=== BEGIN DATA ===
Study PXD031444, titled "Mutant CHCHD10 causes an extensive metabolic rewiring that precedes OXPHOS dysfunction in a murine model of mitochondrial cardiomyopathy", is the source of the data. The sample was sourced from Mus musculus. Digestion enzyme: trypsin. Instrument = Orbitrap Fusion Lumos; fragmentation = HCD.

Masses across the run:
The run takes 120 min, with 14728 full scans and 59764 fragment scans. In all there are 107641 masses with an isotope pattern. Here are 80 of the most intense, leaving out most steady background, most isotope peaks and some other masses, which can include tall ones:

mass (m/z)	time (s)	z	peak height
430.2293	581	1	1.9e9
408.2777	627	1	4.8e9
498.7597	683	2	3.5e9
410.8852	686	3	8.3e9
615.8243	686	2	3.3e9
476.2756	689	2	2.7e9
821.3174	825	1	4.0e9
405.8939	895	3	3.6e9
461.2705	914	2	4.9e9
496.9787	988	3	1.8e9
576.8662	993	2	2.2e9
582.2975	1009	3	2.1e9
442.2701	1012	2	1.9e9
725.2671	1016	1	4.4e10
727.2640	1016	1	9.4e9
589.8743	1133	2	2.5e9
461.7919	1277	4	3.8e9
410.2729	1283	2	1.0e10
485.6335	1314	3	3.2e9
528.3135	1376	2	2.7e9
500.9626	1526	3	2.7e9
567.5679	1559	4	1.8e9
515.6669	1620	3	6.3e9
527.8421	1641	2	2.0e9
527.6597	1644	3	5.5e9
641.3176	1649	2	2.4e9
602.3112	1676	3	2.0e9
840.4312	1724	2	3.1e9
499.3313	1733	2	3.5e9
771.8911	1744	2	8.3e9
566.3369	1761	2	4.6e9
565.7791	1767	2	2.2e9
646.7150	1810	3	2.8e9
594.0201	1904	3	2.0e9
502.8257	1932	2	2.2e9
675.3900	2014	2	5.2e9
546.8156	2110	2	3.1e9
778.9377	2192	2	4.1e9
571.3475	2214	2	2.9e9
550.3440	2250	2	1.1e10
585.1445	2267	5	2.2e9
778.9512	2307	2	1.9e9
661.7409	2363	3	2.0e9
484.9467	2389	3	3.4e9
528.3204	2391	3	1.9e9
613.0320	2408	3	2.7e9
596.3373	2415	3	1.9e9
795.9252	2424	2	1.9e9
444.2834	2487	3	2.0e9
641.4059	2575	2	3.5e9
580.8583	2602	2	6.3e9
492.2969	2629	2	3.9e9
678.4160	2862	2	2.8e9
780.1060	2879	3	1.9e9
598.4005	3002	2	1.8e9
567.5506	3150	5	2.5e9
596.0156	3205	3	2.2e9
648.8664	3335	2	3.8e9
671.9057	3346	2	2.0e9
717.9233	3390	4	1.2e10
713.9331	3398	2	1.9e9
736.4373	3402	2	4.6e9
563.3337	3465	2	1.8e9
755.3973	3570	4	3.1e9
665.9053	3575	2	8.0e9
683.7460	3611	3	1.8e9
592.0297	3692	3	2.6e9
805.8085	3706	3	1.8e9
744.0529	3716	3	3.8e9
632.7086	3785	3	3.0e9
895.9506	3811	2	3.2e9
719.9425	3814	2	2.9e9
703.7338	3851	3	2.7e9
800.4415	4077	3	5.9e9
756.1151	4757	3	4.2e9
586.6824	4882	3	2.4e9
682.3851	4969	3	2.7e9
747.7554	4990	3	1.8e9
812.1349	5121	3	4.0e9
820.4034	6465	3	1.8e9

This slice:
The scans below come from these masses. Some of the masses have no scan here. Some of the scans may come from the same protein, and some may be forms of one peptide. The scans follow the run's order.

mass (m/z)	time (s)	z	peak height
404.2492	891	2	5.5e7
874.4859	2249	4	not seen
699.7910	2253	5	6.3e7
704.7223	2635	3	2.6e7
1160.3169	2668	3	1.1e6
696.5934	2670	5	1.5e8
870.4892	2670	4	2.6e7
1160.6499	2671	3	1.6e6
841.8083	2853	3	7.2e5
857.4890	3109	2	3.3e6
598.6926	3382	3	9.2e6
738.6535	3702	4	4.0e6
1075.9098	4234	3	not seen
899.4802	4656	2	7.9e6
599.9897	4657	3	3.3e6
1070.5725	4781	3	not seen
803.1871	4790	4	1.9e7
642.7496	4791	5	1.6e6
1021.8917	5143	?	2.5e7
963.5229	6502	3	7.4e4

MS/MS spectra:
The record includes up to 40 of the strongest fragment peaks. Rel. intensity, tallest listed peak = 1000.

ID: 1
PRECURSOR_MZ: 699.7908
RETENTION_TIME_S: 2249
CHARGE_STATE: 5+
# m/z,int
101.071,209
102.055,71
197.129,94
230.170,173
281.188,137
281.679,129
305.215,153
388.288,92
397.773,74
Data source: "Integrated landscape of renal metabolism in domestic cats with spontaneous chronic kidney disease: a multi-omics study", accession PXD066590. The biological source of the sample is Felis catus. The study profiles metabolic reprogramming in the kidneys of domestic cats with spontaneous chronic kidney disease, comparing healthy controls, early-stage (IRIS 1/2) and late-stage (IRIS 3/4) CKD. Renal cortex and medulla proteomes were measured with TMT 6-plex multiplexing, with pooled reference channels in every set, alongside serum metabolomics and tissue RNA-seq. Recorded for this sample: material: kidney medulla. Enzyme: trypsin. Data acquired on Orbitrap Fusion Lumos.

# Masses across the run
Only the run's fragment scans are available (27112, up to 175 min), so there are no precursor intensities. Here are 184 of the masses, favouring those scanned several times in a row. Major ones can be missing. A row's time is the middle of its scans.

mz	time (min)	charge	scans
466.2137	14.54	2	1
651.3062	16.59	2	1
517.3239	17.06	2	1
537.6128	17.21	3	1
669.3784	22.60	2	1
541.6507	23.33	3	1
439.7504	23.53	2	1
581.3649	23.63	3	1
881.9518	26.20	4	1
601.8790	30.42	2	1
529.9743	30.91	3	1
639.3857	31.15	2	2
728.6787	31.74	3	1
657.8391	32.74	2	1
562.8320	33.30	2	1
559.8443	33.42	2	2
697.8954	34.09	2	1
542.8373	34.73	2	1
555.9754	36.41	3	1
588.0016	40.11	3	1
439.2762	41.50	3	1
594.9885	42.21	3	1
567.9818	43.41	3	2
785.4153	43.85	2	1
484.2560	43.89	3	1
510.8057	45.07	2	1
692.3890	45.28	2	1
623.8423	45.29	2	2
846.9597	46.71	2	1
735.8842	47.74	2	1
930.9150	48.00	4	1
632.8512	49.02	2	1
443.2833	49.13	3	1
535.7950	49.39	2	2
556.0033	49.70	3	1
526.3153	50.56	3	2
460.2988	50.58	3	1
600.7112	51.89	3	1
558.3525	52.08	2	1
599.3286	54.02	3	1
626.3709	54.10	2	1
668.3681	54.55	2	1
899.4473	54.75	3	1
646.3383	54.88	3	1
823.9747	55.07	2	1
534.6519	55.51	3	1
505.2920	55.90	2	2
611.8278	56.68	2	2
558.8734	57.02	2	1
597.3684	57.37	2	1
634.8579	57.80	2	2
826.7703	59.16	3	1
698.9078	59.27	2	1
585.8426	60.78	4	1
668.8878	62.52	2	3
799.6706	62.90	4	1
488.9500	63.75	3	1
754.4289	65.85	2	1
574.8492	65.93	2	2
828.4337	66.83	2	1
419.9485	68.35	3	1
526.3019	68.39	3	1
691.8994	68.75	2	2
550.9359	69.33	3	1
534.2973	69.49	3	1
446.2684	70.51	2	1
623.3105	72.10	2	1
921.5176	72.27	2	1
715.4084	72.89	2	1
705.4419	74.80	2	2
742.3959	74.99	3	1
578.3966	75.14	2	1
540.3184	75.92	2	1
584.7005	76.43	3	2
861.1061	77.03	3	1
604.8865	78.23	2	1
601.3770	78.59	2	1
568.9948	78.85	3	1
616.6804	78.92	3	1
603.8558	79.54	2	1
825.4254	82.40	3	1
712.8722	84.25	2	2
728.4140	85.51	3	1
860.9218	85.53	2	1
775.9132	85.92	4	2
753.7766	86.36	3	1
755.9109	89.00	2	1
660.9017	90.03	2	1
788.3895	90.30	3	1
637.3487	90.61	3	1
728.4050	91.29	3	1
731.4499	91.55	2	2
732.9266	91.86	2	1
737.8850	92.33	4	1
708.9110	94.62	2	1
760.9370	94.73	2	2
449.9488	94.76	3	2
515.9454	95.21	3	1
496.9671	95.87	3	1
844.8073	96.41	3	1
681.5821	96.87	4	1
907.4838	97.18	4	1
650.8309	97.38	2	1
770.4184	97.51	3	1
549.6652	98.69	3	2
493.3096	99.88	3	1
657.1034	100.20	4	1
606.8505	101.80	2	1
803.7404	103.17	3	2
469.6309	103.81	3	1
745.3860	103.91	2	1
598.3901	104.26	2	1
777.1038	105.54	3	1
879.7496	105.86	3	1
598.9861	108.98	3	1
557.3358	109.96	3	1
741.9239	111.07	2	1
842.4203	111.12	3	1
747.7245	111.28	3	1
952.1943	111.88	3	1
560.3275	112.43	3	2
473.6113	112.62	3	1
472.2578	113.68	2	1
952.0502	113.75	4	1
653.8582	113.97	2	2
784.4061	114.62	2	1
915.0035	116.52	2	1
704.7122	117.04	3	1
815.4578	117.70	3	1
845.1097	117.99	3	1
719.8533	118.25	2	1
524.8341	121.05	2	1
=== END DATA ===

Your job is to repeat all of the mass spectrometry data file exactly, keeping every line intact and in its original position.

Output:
Study PXD031444, titled "Mutant CHCHD10 causes an extensive metabolic rewiring that precedes OXPHOS dysfunction in a murine model of mitochondrial cardiomyopathy", is the source of the data. The sample was sourced from Mus musculus. Digestion enzyme: trypsin. Instrument = Orbitrap Fusion Lumos; fragmentation = HCD.

Masses across the run:
The run takes 120 min, with 14728 full scans and 59764 fragment scans. In all there are 107641 masses with an isotope pattern. Here are 80 of the most intense, leaving out most steady background, most isotope peaks and some other masses, which can include tall ones:

mass (m/z)	time (s)	z	peak height
430.2293	581	1	1.9e9
408.2777	627	1	4.8e9
498.7597	683	2	3.5e9
410.8852	686	3	8.3e9
615.8243	686	2	3.3e9
476.2756	689	2	2.7e9
821.3174	825	1	4.0e9
405.8939	895	3	3.6e9
461.2705	914	2	4.9e9
496.9787	988	3	1.8e9
576.8662	993	2	2.2e9
582.2975	1009	3	2.1e9
442.2701	1012	2	1.9e9
725.2671	1016	1	4.4e10
727.2640	1016	1	9.4e9
589.8743	1133	2	2.5e9
461.7919	1277	4	3.8e9
410.2729	1283	2	1.0e10
485.6335	1314	3	3.2e9
528.3135	1376	2	2.7e9
500.9626	1526	3	2.7e9
567.5679	1559	4	1.8e9
515.6669	1620	3	6.3e9
527.8421	1641	2	2.0e9
527.6597	1644	3	5.5e9
641.3176	1649	2	2.4e9
602.3112	1676	3	2.0e9
840.4312	1724	2	3.1e9
499.3313	1733	2	3.5e9
771.8911	1744	2	8.3e9
566.3369	1761	2	4.6e9
565.7791	1767	2	2.2e9
646.7150	1810	3	2.8e9
594.0201	1904	3	2.0e9
502.8257	1932	2	2.2e9
675.3900	2014	2	5.2e9
546.8156	2110	2	3.1e9
778.9377	2192	2	4.1e9
571.3475	2214	2	2.9e9
550.3440	2250	2	1.1e10
585.1445	2267	5	2.2e9
778.9512	2307	2	1.9e9
661.7409	2363	3	2.0e9
484.9467	2389	3	3.4e9
528.3204	2391	3	1.9e9
613.0320	2408	3	2.7e9
596.3373	2415	3	1.9e9
795.9252	2424	2	1.9e9
444.2834	2487	3	2.0e9
641.4059	2575	2	3.5e9
580.8583	2602	2	6.3e9
492.2969	2629	2	3.9e9
678.4160	2862	2	2.8e9
780.1060	2879	3	1.9e9
598.4005	3002	2	1.8e9
567.5506	3150	5	2.5e9
596.0156	3205	3	2.2e9
648.8664	3335	2	3.8e9
671.9057	3346	2	2.0e9
717.9233	3390	4	1.2e10
713.9331	3398	2	1.9e9
736.4373	3402	2	4.6e9
563.3337	3465	2	1.8e9
755.3973	3570	4	3.1e9
665.9053	3575	2	8.0e9
683.7460	3611	3	1.8e9
592.0297	3692	3	2.6e9
805.8085	3706	3	1.8e9
744.0529	3716	3	3.8e9
632.7086	3785	3	3.0e9
895.9506	3811	2	3.2e9
719.9425	3814	2	2.9e9
703.7338	3851	3	2.7e9
800.4415	4077	3	5.9e9
756.1151	4757	3	4.2e9
586.6824	4882	3	2.4e9
682.3851	4969	3	2.7e9
747.7554	4990	3	1.8e9
812.1349	5121	3	4.0e9
820.4034	6465	3	1.8e9

This slice:
The scans below come from these masses. Some of the masses have no scan here. Some of the scans may come from the same protein, and some may be forms of one peptide. The scans follow the run's order.

mass (m/z)	time (s)	z	peak height
404.2492	891	2	5.5e7
874.4859	2249	4	not seen
699.7910	2253	5	6.3e7
704.7223	2635	3	2.6e7
1160.3169	2668	3	1.1e6
696.5934	2670	5	1.5e8
870.4892	2670	4	2.6e7
1160.6499	2671	3	1.6e6
841.8083	2853	3	7.2e5
857.4890	3109	2	3.3e6
598.6926	3382	3	9.2e6
738.6535	3702	4	4.0e6
1075.9098	4234	3	not seen
899.4802	4656	2	7.9e6
599.9897	4657	3	3.3e6
1070.5725	4781	3	not seen
803.1871	4790	4	1.9e7
642.7496	4791	5	1.6e6
1021.8917	5143	?	2.5e7
963.5229	6502	3	7.4e4

MS/MS spectra:
The record includes up to 40 of the strongest fragment peaks. Rel. intensity, tallest listed peak = 1000.

ID: 1
PRECURSOR_MZ: 699.7908
RETENTION_TIME_S: 2249
CHARGE_STATE: 5+
# m/z,int
101.071,209
102.055,71
197.129,94
230.170,173
281.188,137
281.679,129
305.215,153
388.288,92
397.773,74
Data source: "Integrated landscape of renal metabolism in domestic cats with spontaneous chronic kidney disease: a multi-omics study", accession PXD066590. The biological source of the sample is Felis catus. The study profiles metabolic reprogramming in the kidneys of domestic cats with spontaneous chronic kidney disease, comparing healthy controls, early-stage (IRIS 1/2) and late-stage (IRIS 3/4) CKD. Renal cortex and medulla proteomes were measured with TMT 6-plex multiplexing, with pooled reference channels in every set, alongside serum metabolomics and tissue RNA-seq. Recorded for this sample: material: kidney medulla. Enzyme: trypsin. Data acquired on Orbitrap Fusion Lumos.

# Masses across the run
Only the run's fragment scans are available (27112, up to 175 min), so there are no precursor intensities. Here are 184 of the masses, favouring those scanned several times in a row. Major ones can be missing. A row's time is the middle of its scans.

mz	time (min)	charge	scans
466.2137	14.54	2	1
651.3062	16.59	2	1
517.3239	17.06	2	1
537.6128	17.21	3	1
669.3784	22.60	2	1
541.6507	23.33	3	1
439.7504	23.53	2	1
581.3649	23.63	3	1
881.9518	26.20	4	1
601.8790	30.42	2	1
529.9743	30.91	3	1
639.3857	31.15	2	2
728.6787	31.74	3	1
657.8391	32.74	2	1
562.8320	33.30	2	1
559.8443	33.42	2	2
697.8954	34.09	2	1
542.8373	34.73	2	1
555.9754	36.41	3	1
588.0016	40.11	3	1
439.2762	41.50	3	1
594.9885	42.21	3	1
567.9818	43.41	3	2
785.4153	43.85	2	1
484.2560	43.89	3	1
510.8057	45.07	2	1
692.3890	45.28	2	1
623.8423	45.29	2	2
846.9597	46.71	2	1
735.8842	47.74	2	1
930.9150	48.00	4	1
632.8512	49.02	2	1
443.2833	49.13	3	1
535.7950	49.39	2	2
556.0033	49.70	3	1
526.3153	50.56	3	2
460.2988	50.58	3	1
600.7112	51.89	3	1
558.3525	52.08	2	1
599.3286	54.02	3	1
626.3709	54.10	2	1
668.3681	54.55	2	1
899.4473	54.75	3	1
646.3383	54.88	3	1
823.9747	55.07	2	1
534.6519	55.51	3	1
505.2920	55.90	2	2
611.8278	56.68	2	2
558.8734	57.02	2	1
597.3684	57.37	2	1
634.8579	57.80	2	2
826.7703	59.16	3	1
698.9078	59.27	2	1
585.8426	60.78	4	1
668.8878	62.52	2	3
799.6706	62.90	4	1
488.9500	63.75	3	1
754.4289	65.85	2	1
574.8492	65.93	2	2
828.4337	66.83	2	1
419.9485	68.35	3	1
526.3019	68.39	3	1
691.8994	68.75	2	2
550.9359	69.33	3	1
534.2973	69.49	3	1
446.2684	70.51	2	1
623.3105	72.10	2	1
921.5176	72.27	2	1
715.4084	72.89	2	1
705.4419	74.80	2	2
742.3959	74.99	3	1
578.3966	75.14	2	1
540.3184	75.92	2	1
584.7005	76.43	3	2
861.1061	77.03	3	1
604.8865	78.23	2	1
601.3770	78.59	2	1
568.9948	78.85	3	1
616.6804	78.92	3	1
603.8558	79.54	2	1
825.4254	82.40	3	1
712.8722	84.25	2	2
728.4140	85.51	3	1
860.9218	85.53	2	1
775.9132	85.92	4	2
753.7766	86.36	3	1
755.9109	89.00	2	1
660.9017	90.03	2	1
788.3895	90.30	3	1
637.3487	90.61	3	1
728.4050	91.29	3	1
731.4499	91.55	2	2
732.9266	91.86	2	1
737.8850	92.33	4	1
708.9110	94.62	2	1
760.9370	94.73	2	2
449.9488	94.76	3	2
515.9454	95.21	3	1
496.9671	95.87	3	1
844.8073	96.41	3	1
681.5821	96.87	4	1
907.4838	97.18	4	1
650.8309	97.38	2	1
770.4184	97.51	3	1
549.6652	98.69	3	2
493.3096	99.88	3	1
657.1034	100.20	4	1
606.8505	101.80	2	1
803.7404	103.17	3	2
469.6309	103.81	3	1
745.3860	103.91	2	1
598.3901	104.26	2	1
777.1038	105.54	3	1
879.7496	105.86	3	1
598.9861	108.98	3	1
557.3358	109.96	3	1
741.9239	111.07	2	1
842.4203	111.12	3	1
747.7245	111.28	3	1
952.1943	111.88	3	1
560.3275	112.43	3	2
473.6113	112.62	3	1
472.2578	113.68	2	1
952.0502	113.75	4	1
653.8582	113.97	2	2
784.4061	114.62	2	1
915.0035	116.52	2	1
704.7122	117.04	3	1
815.4578	117.70	3	1
845.1097	117.99	3	1
719.8533	118.25	2	1
524.8341	121.05	2	1